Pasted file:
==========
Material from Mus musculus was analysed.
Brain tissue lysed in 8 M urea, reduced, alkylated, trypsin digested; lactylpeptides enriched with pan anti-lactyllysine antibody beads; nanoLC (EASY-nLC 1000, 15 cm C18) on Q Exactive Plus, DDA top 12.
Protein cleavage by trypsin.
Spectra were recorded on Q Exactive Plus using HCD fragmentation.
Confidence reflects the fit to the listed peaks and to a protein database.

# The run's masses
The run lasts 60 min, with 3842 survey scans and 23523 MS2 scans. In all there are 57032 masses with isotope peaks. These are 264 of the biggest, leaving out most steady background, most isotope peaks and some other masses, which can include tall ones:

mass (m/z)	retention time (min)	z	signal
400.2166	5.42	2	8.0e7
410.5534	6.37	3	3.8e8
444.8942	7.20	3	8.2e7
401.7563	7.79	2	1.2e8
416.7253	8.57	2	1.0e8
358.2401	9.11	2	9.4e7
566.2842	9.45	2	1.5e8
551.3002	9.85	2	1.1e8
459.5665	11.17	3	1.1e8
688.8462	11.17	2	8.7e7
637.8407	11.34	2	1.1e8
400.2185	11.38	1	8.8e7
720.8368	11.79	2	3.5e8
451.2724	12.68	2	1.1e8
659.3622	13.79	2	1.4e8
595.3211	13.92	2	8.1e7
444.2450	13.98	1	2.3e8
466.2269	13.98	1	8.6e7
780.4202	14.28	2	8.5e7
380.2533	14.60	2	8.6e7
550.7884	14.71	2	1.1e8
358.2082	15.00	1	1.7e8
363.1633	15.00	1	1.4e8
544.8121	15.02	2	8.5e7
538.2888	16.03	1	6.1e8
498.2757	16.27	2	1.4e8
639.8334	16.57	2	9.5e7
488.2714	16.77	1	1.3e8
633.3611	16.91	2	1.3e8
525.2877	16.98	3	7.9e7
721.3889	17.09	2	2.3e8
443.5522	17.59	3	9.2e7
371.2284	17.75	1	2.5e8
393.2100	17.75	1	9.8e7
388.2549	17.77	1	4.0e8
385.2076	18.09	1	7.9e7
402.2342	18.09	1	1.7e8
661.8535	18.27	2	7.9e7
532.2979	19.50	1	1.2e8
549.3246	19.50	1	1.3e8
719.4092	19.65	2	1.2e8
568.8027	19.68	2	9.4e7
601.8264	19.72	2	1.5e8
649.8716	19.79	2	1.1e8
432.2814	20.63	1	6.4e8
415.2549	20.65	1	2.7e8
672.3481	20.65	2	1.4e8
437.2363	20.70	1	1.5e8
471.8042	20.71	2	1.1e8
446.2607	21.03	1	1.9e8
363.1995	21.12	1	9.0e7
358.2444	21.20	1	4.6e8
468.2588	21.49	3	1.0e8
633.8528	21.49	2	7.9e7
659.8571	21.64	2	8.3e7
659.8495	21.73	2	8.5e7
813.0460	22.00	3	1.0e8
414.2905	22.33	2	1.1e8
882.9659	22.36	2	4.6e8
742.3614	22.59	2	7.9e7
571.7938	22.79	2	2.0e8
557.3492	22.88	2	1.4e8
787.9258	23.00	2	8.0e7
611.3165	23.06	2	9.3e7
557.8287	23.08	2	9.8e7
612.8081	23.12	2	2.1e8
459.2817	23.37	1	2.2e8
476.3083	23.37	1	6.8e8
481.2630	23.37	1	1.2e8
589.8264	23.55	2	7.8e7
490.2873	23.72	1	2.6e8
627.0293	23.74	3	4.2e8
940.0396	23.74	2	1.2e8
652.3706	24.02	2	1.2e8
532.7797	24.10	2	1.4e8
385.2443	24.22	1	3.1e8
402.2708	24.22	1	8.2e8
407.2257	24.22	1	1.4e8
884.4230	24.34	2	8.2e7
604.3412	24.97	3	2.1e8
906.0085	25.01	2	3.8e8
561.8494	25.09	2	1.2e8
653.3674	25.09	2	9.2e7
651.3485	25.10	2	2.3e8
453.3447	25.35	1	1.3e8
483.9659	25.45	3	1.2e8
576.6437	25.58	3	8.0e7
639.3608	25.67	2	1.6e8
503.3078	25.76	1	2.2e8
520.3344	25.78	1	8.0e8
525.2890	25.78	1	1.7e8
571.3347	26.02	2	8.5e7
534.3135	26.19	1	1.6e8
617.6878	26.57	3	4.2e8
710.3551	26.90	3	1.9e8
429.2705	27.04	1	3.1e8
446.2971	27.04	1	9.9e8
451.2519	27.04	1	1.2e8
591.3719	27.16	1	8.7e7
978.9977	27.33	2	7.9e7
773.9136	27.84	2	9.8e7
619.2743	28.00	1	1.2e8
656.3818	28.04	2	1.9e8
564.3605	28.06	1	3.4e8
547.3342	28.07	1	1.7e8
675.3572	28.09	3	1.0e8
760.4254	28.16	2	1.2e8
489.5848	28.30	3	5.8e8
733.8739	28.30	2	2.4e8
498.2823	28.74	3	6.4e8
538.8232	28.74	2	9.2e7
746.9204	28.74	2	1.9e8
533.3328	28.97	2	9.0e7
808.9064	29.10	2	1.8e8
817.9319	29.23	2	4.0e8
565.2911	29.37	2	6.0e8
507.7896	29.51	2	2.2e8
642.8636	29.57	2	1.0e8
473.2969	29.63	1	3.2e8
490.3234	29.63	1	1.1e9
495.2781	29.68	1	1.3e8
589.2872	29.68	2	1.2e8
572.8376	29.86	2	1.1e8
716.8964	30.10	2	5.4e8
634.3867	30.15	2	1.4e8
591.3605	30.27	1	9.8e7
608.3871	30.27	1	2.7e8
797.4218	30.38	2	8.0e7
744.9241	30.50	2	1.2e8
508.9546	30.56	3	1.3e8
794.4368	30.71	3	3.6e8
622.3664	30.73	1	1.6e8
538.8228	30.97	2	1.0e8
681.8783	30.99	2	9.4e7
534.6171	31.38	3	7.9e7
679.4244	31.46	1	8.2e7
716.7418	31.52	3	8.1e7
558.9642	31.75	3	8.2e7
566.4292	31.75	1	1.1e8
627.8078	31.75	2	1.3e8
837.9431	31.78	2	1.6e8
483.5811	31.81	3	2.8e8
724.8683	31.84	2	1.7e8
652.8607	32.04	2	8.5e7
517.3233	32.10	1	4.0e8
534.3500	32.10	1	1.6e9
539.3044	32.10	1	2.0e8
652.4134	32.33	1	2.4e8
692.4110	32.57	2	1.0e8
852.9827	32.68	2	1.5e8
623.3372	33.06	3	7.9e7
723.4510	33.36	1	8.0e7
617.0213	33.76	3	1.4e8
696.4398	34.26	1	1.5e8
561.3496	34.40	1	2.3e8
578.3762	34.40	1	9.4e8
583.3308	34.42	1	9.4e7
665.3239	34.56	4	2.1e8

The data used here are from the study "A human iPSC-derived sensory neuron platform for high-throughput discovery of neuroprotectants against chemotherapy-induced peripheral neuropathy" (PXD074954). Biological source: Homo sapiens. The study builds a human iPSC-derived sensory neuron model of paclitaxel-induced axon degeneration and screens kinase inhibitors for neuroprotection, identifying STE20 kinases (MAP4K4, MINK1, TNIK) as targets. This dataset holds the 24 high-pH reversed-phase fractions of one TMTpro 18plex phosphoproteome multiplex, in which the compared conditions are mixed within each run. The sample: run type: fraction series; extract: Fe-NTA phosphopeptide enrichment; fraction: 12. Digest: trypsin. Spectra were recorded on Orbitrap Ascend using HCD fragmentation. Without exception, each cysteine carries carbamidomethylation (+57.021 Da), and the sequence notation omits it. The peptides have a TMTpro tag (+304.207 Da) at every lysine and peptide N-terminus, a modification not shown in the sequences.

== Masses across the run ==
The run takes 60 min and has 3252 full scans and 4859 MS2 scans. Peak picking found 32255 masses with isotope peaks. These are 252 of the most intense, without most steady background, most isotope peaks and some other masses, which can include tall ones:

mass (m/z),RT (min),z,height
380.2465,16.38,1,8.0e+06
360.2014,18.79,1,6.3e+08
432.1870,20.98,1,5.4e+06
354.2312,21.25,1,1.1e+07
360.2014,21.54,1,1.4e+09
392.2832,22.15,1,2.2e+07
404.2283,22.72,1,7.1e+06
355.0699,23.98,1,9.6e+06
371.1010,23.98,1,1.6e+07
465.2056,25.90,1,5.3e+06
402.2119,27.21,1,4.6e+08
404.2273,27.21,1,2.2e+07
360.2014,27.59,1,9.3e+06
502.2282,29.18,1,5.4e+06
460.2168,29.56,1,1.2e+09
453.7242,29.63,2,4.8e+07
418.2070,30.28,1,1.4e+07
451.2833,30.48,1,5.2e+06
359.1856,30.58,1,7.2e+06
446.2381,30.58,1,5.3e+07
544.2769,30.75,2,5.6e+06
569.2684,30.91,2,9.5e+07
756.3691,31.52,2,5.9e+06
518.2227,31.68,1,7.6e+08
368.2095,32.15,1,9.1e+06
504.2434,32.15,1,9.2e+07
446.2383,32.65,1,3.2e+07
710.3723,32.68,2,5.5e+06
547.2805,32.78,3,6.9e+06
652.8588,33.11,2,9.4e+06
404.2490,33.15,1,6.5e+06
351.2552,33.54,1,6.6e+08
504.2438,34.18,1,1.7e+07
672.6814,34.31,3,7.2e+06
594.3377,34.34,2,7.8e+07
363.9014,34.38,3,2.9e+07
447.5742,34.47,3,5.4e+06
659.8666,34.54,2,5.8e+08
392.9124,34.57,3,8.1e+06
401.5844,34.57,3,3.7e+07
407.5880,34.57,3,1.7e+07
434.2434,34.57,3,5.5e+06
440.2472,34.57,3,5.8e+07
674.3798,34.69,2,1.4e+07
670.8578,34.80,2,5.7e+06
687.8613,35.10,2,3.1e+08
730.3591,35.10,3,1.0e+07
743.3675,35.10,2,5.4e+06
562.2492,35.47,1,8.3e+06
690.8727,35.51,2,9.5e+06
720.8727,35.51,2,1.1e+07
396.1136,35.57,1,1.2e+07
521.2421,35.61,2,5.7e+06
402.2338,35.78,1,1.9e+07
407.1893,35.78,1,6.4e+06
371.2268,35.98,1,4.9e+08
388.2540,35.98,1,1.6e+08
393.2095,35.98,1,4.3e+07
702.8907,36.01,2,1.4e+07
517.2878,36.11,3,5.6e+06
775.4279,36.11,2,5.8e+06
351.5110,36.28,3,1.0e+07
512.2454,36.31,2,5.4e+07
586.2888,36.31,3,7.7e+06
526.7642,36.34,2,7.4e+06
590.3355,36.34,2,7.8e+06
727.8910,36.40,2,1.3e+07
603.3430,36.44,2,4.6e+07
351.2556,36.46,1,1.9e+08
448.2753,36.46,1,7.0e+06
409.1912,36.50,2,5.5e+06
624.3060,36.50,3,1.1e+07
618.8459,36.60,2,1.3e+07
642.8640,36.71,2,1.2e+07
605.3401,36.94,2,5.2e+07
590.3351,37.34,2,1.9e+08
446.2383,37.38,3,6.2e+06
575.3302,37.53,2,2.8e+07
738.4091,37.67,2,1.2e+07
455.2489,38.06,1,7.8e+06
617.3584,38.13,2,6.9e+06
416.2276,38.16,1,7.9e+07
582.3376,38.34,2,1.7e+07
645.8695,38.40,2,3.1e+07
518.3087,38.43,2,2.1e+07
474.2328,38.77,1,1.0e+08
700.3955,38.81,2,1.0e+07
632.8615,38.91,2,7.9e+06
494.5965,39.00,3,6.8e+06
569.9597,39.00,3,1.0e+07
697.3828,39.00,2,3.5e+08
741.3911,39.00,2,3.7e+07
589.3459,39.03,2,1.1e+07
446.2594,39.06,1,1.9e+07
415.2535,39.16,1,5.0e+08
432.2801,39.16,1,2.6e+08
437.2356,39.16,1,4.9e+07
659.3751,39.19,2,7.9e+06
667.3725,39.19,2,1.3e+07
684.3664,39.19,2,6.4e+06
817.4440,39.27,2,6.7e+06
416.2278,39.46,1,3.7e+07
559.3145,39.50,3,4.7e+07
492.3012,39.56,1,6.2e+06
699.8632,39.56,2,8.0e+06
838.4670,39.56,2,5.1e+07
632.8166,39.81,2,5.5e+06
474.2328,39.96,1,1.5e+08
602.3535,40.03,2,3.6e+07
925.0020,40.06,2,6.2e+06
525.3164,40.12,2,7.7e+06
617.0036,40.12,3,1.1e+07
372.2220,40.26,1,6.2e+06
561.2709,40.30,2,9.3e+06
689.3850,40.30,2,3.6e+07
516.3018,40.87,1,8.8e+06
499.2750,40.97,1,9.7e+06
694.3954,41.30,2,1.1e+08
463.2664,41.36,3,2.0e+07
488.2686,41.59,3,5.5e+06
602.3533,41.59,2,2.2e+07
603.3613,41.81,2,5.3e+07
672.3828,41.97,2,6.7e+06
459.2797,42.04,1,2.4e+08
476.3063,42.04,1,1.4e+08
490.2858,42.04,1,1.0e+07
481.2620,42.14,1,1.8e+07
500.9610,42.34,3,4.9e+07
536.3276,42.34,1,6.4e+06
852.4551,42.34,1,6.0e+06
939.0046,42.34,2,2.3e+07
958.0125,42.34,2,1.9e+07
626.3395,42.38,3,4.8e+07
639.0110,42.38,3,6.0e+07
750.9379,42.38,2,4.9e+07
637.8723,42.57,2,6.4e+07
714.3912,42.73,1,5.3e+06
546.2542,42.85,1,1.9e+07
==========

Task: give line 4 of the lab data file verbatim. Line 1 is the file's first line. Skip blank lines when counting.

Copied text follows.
Spectra were recorded on Q Exactive Plus using HCD fragmentation.